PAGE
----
Purpose: Our aim was to study the association between abnormal findings on chest and brain imaging in patients with coronavirus disease 2019 (COVID-19) and neurologic symptoms. Materials and Methods: In this retrospective, international multicenter study, we reviewed the electronic medical records and imaging of hospitalized patients with COVID-19 from March 3, 2020, to June 25, 2020. Our inclusion criteria were patients diagnosed with Severe Acute Respiratory Syndrome coronavirus 2 (SARS-CoV-2) infection with acute neurologic manifestations and available chest CT and brain imaging. The 5 lobes of the lungs were individually scored on a scale of 0-5 (0 corresponded to no involvement and 5 corresponded to >75% involvement). A CT lung severity score was determined as the sum of lung involvement, ranging from 0 (no involvement) to 25 (maximum involvement). Results: A total of 135 patients met the inclusion criteria with 132 brain CT, 36 brain MR imaging, 7 MRA of the head and neck, and 135 chest CT studies. Compared with 86 (64%) patients without acute abnormal findings on neuroimaging, 49 (36%) patients with these findings had a significantly higher mean CT lung severity score (9.9 versus 5.8, P<.001). These patients were more likely to present with ischemic stroke (40 [82%] versus 11 [13%], P<.0001) and were more likely to have either ground-glass opacities or consolidation (46 [94%] versus 73 [84%], P=.01) in the lungs. A threshold of the CT lung severity score of >8 was found to be 74% sensitive and 65% specific for acute abnormal findings on neuroimaging. The neuroimaging hallmarks of these patients were acute ischemic infarct (28%), intracranial hemorrhage (10%) including microhemorrhages (19%), and leukoencephalopathy with and/or without restricted diffusion (11%). The predominant CT chest findings were peripheral ground-glass opacities with or without consolidation. Conclusions: The CT lung disease severity score may be predictive of acute abnormalities on neuroimaging in patients with COVID-19 with neurologic manifestations. This can be used as a predictive tool in patient management to improve clinical outcome.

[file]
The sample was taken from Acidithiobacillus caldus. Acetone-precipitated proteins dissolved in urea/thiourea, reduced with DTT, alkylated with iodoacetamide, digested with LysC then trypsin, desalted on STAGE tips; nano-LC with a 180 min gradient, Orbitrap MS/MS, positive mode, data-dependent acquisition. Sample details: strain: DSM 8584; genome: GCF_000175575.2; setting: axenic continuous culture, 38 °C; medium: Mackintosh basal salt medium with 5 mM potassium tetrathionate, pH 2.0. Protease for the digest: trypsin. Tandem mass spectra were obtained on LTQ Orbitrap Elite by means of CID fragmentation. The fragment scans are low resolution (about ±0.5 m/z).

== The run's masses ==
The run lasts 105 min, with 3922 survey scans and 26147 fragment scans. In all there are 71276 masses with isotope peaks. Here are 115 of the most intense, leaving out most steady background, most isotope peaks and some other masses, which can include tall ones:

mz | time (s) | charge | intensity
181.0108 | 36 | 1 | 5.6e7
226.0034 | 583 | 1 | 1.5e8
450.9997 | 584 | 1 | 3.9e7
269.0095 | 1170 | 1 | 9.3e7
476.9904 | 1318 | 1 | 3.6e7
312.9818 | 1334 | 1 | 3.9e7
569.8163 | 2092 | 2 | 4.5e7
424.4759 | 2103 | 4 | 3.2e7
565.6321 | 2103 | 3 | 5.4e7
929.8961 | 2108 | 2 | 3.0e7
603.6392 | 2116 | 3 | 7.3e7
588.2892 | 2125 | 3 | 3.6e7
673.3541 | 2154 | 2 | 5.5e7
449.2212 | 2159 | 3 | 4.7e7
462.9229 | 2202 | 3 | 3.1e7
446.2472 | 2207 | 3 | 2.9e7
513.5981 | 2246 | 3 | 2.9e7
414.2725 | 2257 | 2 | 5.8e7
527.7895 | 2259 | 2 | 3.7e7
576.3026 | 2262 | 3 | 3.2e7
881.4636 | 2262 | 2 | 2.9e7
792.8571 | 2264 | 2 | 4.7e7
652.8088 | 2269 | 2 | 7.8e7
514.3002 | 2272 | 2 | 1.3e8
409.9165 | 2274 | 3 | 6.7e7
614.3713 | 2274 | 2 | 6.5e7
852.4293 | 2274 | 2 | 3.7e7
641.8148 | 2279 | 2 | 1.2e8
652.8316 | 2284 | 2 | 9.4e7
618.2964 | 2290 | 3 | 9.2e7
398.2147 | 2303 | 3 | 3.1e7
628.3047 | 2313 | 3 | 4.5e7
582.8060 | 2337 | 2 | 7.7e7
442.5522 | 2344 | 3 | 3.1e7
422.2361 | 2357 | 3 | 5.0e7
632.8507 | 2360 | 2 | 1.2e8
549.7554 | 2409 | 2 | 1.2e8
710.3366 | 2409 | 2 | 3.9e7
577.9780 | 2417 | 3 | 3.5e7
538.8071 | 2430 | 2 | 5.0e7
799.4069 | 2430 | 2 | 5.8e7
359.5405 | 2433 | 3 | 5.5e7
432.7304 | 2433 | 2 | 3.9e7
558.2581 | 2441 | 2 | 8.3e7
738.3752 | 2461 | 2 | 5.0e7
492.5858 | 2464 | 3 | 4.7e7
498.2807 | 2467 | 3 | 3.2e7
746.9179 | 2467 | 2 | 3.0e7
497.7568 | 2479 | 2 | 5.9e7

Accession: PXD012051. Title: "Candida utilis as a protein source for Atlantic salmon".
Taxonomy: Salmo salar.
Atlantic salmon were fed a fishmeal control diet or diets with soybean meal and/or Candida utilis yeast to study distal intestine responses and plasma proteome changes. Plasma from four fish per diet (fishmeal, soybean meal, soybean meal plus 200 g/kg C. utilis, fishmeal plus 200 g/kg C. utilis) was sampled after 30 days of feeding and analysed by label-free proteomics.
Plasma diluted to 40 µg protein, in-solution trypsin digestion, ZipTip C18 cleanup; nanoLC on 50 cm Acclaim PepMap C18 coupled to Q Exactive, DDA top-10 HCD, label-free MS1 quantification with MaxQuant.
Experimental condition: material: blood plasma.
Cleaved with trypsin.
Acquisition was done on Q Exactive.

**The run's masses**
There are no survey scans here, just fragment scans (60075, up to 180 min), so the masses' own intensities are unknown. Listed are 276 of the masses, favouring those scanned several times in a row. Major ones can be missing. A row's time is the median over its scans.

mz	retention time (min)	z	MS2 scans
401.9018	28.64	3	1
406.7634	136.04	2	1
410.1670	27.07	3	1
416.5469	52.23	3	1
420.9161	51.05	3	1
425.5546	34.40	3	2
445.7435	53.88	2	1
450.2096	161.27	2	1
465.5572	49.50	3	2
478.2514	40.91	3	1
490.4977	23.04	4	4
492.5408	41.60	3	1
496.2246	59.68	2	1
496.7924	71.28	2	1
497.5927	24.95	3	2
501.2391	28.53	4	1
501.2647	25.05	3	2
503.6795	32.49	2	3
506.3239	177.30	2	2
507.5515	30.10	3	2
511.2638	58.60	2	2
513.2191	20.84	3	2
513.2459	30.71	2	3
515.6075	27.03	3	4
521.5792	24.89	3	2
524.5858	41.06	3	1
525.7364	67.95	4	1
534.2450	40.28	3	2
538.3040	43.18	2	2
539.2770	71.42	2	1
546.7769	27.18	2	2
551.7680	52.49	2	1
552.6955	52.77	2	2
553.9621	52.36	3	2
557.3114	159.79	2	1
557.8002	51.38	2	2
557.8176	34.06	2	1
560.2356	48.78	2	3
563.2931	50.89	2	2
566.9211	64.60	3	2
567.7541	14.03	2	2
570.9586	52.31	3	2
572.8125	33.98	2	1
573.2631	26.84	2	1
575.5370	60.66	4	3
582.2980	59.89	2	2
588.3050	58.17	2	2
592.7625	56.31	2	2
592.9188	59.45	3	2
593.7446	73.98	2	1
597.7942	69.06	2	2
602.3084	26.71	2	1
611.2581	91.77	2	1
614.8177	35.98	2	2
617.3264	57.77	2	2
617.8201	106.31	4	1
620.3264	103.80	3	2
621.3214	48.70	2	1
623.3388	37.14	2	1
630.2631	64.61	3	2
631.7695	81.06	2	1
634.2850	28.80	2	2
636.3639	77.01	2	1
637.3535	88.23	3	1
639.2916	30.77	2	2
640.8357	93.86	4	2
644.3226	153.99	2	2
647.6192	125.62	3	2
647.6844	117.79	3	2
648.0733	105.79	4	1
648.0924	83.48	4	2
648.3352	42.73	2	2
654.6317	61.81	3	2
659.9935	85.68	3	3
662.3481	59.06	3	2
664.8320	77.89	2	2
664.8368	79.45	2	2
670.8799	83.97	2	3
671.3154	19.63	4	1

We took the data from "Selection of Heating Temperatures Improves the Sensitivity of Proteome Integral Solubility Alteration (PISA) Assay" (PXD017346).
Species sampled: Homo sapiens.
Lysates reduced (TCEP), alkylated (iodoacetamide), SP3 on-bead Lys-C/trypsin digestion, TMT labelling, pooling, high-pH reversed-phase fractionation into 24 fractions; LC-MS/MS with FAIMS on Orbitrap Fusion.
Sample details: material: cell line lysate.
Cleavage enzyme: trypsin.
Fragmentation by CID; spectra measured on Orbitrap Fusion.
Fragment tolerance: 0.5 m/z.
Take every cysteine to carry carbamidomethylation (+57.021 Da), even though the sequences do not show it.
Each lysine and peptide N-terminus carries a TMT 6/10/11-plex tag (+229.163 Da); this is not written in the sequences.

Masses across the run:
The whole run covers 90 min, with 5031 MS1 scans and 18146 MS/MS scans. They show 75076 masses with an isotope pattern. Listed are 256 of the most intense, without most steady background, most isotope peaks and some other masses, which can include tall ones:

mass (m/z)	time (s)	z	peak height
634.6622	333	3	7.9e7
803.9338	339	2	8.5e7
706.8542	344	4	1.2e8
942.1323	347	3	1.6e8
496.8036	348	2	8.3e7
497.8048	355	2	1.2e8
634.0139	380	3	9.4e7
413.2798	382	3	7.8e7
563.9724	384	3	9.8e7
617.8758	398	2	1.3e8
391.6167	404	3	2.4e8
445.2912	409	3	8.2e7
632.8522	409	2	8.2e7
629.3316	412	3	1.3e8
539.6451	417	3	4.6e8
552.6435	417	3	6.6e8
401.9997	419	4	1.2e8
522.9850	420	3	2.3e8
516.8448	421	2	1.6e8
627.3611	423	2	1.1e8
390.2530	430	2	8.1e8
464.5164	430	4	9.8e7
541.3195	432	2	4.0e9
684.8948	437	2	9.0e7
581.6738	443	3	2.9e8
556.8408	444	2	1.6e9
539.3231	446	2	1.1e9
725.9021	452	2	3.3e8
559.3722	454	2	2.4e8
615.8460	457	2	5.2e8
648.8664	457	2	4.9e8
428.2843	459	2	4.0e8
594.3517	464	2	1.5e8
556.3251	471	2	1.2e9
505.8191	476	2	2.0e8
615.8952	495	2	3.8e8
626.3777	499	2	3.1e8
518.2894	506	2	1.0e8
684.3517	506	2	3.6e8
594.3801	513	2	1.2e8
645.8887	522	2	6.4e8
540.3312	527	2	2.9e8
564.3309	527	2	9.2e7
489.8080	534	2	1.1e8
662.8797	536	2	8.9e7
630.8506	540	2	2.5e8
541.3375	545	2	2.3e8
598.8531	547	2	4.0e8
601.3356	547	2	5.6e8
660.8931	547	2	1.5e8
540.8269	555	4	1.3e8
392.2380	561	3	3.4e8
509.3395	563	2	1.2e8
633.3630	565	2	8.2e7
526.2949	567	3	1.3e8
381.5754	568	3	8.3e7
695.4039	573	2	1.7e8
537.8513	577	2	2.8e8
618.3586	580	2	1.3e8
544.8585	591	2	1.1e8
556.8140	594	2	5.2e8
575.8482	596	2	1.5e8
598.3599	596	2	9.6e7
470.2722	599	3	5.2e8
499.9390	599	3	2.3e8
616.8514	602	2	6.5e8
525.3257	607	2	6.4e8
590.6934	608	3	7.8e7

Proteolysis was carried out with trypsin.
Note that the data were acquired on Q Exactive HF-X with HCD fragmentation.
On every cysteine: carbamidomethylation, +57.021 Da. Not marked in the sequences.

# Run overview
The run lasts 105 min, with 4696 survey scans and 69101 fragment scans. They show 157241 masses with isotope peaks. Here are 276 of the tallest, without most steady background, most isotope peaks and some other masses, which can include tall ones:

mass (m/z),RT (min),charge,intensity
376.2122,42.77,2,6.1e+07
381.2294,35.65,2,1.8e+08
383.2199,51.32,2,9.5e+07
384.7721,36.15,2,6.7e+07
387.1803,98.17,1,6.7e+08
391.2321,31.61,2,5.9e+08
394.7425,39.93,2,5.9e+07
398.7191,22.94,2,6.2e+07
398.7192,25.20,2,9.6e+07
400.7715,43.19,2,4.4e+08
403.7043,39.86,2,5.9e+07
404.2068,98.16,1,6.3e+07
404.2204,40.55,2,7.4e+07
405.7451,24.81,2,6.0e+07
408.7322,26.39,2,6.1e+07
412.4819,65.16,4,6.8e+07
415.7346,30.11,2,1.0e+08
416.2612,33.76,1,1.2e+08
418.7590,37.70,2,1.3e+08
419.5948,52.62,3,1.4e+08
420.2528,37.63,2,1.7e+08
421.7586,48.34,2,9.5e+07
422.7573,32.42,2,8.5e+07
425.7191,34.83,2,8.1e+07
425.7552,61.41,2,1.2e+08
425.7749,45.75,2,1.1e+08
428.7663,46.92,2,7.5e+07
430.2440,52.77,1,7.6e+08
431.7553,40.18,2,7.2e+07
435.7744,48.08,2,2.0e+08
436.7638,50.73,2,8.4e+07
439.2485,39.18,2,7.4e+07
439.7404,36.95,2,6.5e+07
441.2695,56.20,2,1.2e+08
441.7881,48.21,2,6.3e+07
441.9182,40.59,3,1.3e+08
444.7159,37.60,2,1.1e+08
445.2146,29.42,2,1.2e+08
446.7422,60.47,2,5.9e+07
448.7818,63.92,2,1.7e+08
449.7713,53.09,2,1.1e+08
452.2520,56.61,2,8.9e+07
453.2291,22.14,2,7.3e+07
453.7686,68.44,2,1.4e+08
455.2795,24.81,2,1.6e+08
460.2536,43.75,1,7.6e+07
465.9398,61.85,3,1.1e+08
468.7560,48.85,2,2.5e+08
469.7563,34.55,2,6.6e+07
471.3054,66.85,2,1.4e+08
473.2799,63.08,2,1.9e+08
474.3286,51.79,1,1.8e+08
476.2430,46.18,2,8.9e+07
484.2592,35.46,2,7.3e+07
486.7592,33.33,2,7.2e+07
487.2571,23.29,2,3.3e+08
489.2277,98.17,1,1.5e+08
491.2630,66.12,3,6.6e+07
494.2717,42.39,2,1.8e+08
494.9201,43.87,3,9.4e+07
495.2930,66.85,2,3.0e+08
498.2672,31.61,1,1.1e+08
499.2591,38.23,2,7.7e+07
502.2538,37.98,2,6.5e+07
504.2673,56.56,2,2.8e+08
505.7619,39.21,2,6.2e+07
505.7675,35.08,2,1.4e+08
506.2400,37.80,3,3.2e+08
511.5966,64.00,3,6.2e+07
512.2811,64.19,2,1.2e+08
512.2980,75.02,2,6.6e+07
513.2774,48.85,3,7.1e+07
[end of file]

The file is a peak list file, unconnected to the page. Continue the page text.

Brain and lung imaging correlation in patients with COVID-19: Could the severity of lung disease reflect the prevalence of acute abnormalities on neuroimaging? A global multicenter observational study

Saba L.;
2021-01-01

Abstract

Purpose: Our aim was to study the association between abnormal findings on chest and brain imaging in patients with coronavirus disease 2019 (COVID-19) and neurologic symptoms. Materials and Methods: In this retrospective, international multicenter study, we reviewed the electronic medical records and imaging of hospitalized patients with COVID-19 from March 3, 2020, to June 25, 2020. Our inclusion criteria were patients diagnosed with Severe Acute Respiratory Syndrome coronavirus 2 (SARS-CoV-2) infection with acute neurologic manifestations and available chest CT and brain imaging. The 5 lobes of the lungs were individually scored on a scale of 0-5 (0 corresponded to no involvement and 5 corresponded to >75% involvement). A CT lung severity score was determined as the sum of lung involvement, ranging from 0 (no involvement) to 25 (maximum involvement). Results: A total of 135 patients met the inclusion criteria with 132 brain CT, 36 brain MR imaging, 7 MRA of the head and neck, and 135 chest CT studies. Compared with 86 (64%) patients without acute abnormal findings on neuroimaging, 49 (36%) patients with these findings had a significantly higher mean CT lung severity score (9.9 versus 5.8, P<.001). These patients were more likely to present with ischemic stroke (40 [82%] versus 11 [13%], P<.0001) and were more likely to have either ground-glass opacities or consolidation (46 [94%] versus 73 [84%], P=.01) in the lungs. A threshold of the CT lung severity score of >8 was found to be 74% sensitive and 65% specific for acute abnormal findings on neuroimaging. The neuroimaging hallmarks of these patients were acute ischemic infarct (28%), intracranial hemorrhage (10%) including microhemorrhages (19%), and leukoencephalopathy with and/or without restricted diffusion (11%). The predominant CT chest findings were peripheral ground-glass opacities with or without consolidation. Conclusions: The CT lung disease severity score may be predictive of acute abnormalities on neuroimaging in patients with COVID-19 with neurologic manifestations. This can be used as a predictive tool in patient management to improve clinical outcome.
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Utilizza questo identificativo per citare o creare un link a questo documento: https://hdl.handle.net/11584/347518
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